It has gained credibility for holding the beauty industry to account, but the identity behind Instagram account Estée Laundry remains caked in mystery.
Since its inception in 2018, the anonymous account has called out brands for offences of bullying, lack of diversity, and cultural appropriation.
For some people working in the industry, Estée Laundry is undeniably influential: fans love it, publicists dread it and brands fear being featured on it. The account has amassed 129,000 loyal followers dubbed "laudrites", including international fashion and beauty editors and public relations bosses. It even boasts Victoria Beckham as a follower.
Jo Horgan, the founder of Mecca cosmetics.Credit:Dominic Lorrimer
Last month the faceless account made waves for "outing" claims of bullying at Australian beauty giant Mecca. More than 50 incidents of alleged mistreatment from people claiming to be former Mecca employees were posted to the page, detailing experiences of harassment from managers, racism towards staff, and a "toxic" culture of favouritism and nepotism.
Estee Laundry has gone viral for outting brands in the beauty industry.Credit:Instagram
Following the complaints, Mecca's founder and owner Jo Horgan, a former entrepreneur of the year winner, addressed the claims in a number of emails to her staff promising to take short- and long-term action.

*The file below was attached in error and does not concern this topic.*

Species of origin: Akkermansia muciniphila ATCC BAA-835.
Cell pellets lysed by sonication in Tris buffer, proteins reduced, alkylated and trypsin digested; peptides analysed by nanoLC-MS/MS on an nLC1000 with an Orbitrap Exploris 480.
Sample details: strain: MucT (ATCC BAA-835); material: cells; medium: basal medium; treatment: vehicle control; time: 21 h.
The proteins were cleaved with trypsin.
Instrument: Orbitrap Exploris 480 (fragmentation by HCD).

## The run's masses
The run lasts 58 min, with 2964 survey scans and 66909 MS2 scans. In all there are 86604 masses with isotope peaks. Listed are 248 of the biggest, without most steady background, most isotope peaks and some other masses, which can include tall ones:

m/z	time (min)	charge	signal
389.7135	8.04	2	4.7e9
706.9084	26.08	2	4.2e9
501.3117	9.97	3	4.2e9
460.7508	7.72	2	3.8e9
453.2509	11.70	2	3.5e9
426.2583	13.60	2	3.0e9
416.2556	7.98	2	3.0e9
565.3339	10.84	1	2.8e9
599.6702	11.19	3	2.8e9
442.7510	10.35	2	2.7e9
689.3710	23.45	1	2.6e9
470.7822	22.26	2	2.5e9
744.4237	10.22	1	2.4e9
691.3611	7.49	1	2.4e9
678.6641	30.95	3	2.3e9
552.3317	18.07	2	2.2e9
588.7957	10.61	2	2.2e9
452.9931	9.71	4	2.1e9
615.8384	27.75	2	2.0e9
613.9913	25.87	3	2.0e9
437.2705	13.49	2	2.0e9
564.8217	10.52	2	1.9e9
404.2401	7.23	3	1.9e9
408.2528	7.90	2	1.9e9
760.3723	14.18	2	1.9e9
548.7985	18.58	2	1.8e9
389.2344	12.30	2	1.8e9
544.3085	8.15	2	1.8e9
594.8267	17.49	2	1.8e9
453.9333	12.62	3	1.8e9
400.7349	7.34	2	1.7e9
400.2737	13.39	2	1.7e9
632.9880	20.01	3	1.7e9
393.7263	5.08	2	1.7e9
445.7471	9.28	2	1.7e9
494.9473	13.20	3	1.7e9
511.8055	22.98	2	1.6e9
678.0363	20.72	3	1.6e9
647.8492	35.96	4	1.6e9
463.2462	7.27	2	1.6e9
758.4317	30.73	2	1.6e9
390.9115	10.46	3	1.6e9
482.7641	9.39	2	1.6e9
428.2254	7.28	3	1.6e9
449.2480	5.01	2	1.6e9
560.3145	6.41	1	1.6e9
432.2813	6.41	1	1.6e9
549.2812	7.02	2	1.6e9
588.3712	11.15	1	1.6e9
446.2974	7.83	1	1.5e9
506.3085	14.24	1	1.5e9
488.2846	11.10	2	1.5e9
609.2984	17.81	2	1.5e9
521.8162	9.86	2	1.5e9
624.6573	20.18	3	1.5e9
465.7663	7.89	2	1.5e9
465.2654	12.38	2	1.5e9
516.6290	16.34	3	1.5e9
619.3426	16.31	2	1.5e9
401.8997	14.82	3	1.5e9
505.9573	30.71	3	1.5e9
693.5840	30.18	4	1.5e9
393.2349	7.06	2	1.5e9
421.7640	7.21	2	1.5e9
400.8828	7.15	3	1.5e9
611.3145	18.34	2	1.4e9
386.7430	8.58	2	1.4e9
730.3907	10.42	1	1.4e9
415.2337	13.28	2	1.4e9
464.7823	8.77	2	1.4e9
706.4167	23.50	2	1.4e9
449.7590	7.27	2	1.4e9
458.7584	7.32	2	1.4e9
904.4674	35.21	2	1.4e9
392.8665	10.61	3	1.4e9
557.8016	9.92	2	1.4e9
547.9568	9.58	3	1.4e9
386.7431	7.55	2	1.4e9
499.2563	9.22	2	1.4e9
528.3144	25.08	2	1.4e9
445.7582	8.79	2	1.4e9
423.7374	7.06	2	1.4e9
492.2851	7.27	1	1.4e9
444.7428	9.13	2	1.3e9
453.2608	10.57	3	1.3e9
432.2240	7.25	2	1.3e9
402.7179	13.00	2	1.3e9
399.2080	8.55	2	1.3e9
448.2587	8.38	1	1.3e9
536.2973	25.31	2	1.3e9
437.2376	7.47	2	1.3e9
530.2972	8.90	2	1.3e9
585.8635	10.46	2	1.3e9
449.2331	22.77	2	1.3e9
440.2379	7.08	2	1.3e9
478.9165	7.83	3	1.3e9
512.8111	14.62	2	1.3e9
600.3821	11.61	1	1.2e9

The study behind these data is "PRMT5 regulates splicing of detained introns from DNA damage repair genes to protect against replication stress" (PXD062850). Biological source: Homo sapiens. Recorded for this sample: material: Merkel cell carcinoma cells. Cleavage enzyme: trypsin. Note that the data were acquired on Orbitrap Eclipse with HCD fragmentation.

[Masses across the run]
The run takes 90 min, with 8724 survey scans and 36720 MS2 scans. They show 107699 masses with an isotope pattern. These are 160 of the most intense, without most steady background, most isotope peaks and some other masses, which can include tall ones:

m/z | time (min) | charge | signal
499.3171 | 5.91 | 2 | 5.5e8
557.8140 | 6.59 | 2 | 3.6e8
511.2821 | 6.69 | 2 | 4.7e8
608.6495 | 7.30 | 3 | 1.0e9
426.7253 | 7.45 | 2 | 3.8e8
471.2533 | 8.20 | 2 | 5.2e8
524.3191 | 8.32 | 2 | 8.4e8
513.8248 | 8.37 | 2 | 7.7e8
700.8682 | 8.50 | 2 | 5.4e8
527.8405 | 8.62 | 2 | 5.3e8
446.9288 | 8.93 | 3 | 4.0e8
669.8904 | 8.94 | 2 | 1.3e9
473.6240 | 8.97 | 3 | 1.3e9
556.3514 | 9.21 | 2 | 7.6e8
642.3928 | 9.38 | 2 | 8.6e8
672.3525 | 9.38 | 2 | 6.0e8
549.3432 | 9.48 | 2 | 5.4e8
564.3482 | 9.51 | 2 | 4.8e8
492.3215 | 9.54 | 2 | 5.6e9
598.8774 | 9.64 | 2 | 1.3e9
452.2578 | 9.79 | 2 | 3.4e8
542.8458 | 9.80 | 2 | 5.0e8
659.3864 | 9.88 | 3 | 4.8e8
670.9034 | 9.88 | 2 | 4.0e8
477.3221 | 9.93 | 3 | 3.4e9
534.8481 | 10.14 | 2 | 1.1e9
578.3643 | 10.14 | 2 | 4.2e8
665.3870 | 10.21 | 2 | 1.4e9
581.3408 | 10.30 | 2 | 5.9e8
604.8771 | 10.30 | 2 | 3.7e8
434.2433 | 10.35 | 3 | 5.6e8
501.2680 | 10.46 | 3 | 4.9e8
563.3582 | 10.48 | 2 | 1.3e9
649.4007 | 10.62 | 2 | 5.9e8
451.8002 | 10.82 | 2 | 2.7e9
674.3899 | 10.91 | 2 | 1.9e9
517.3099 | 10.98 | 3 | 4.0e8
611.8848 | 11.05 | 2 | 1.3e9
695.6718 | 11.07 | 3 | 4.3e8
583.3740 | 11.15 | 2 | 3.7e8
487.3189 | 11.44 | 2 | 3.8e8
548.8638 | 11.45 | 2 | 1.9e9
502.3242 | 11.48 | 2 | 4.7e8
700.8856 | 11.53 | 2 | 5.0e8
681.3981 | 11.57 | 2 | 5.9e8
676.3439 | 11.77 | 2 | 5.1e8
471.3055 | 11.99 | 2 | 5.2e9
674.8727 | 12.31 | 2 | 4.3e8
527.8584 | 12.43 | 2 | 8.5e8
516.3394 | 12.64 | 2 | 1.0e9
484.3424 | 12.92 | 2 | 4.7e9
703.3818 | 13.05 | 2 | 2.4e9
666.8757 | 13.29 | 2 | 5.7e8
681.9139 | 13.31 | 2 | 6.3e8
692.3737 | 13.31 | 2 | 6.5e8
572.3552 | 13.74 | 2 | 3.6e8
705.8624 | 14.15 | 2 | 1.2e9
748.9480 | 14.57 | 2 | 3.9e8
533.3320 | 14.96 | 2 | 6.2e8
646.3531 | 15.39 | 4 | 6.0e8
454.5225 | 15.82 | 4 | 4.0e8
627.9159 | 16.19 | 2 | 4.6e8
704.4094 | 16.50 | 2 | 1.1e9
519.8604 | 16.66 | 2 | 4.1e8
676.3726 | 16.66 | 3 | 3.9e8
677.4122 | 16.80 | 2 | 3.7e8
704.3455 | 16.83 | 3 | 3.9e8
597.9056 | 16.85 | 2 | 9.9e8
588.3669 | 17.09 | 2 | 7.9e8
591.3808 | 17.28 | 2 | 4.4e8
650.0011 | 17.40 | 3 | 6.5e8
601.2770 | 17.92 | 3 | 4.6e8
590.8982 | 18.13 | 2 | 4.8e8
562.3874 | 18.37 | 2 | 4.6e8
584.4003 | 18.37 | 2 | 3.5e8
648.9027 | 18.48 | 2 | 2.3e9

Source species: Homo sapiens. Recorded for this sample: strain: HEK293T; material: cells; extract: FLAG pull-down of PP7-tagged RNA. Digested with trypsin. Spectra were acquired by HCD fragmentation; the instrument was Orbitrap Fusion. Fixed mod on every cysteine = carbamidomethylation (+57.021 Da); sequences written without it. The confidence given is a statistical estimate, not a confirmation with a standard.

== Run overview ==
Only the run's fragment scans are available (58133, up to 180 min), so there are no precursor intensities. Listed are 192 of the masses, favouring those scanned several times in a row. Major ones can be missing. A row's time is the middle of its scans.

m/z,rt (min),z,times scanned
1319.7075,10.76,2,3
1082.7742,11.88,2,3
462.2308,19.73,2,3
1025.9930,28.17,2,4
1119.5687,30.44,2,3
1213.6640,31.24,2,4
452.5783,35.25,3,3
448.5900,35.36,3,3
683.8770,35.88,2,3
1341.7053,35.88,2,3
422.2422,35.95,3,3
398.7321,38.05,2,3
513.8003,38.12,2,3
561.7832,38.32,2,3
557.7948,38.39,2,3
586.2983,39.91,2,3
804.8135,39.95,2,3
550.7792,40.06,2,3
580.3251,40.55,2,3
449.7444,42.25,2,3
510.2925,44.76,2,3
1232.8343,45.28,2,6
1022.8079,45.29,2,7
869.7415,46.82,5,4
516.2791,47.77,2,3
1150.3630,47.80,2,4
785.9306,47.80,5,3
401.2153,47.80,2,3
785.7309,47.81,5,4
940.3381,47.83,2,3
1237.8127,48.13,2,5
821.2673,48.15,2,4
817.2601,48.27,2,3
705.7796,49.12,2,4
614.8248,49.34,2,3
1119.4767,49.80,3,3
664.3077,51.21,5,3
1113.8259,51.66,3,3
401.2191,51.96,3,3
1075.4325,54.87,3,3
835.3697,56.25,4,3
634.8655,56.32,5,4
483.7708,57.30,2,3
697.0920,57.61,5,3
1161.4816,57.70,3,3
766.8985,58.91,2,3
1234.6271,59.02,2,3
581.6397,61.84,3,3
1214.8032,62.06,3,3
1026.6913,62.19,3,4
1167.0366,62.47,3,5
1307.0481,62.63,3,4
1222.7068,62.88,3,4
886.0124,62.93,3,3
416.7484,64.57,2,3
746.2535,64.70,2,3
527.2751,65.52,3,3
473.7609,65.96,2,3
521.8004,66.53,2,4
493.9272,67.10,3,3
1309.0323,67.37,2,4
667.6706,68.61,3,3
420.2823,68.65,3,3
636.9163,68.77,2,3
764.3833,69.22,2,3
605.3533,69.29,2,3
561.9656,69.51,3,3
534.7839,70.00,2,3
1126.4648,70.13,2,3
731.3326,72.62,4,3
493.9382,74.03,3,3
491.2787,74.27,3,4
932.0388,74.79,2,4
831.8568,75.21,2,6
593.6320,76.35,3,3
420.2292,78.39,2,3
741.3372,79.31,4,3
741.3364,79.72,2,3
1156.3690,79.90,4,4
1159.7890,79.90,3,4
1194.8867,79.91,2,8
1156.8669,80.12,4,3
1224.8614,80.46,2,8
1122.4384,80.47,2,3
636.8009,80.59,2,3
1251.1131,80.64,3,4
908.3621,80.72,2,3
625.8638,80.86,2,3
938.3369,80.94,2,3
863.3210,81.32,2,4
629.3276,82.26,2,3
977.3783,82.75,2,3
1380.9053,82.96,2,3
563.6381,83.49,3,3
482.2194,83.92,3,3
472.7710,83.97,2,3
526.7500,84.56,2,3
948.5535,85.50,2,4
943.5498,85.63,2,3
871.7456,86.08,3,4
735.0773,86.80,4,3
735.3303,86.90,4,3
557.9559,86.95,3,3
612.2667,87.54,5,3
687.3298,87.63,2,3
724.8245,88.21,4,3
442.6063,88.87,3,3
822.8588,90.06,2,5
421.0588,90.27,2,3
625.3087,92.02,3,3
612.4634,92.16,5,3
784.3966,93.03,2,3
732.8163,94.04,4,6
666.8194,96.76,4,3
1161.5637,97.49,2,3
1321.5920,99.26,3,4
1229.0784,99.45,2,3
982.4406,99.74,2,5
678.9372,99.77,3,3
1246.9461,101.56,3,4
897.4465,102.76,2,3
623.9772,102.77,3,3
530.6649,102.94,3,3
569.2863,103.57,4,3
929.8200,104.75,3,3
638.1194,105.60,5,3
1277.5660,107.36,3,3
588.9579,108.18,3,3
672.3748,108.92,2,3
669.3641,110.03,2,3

The make-up retailer says it has taken the claims seriously by enlisting an external culture specialist to commence a "listening tour" around stores and make recommendations on how the company can improve. It even established an anonymous workplace complaints hotline for staff to voice their workplace concerns.
Whilst there is no doubt the power the social media account has had on the industry, not everyone is sold on the legitimacy of Estée Laundry's claims.
"It is definitely being discussed, but the general consensus amongst the industry is that they’re faceless bullies that rarely get it right and deliberately stir-up controversy to promote engagement," an Australian beauty editor wishing to remain anonymous told The Sun-Herald. "The account tends to present one-sided arguments that incite trolling and abuse to the brands and people they target."
Ewan Belsey and Tony Tsianakis launched their men’s make-up line in Sydney last week.
Interest in the identity of the privately-run account has become popular fodder online and in beauty salons around town and internationally with a general industry consensus of who they might be.
"The tone of the account reeks of bitterness, so a lot of us believe they are failed beauty industry alumni with a massive chip on their shoulder," the beauty editor said.
"There is definitely at least one Australian in the mix, as they pick up a lot of our stories very quickly."
Ewan Belsey, co-founder of men's make-up brand Tony & Munro, says while social media empowers people to have a voice, it also comes with a responsibility.
"In the age of social media, there are no secrets. Customers expect authenticity, genuineness and honesty from the brands that they purchase from and associate with their lives," he says.
"You only have look at the awareness movements that Estée Laundry has created to realise that bullying is present in the beauty and fashion industry, and that's why companies like Tony & Munro that exist in the beauty industry should be addressing it."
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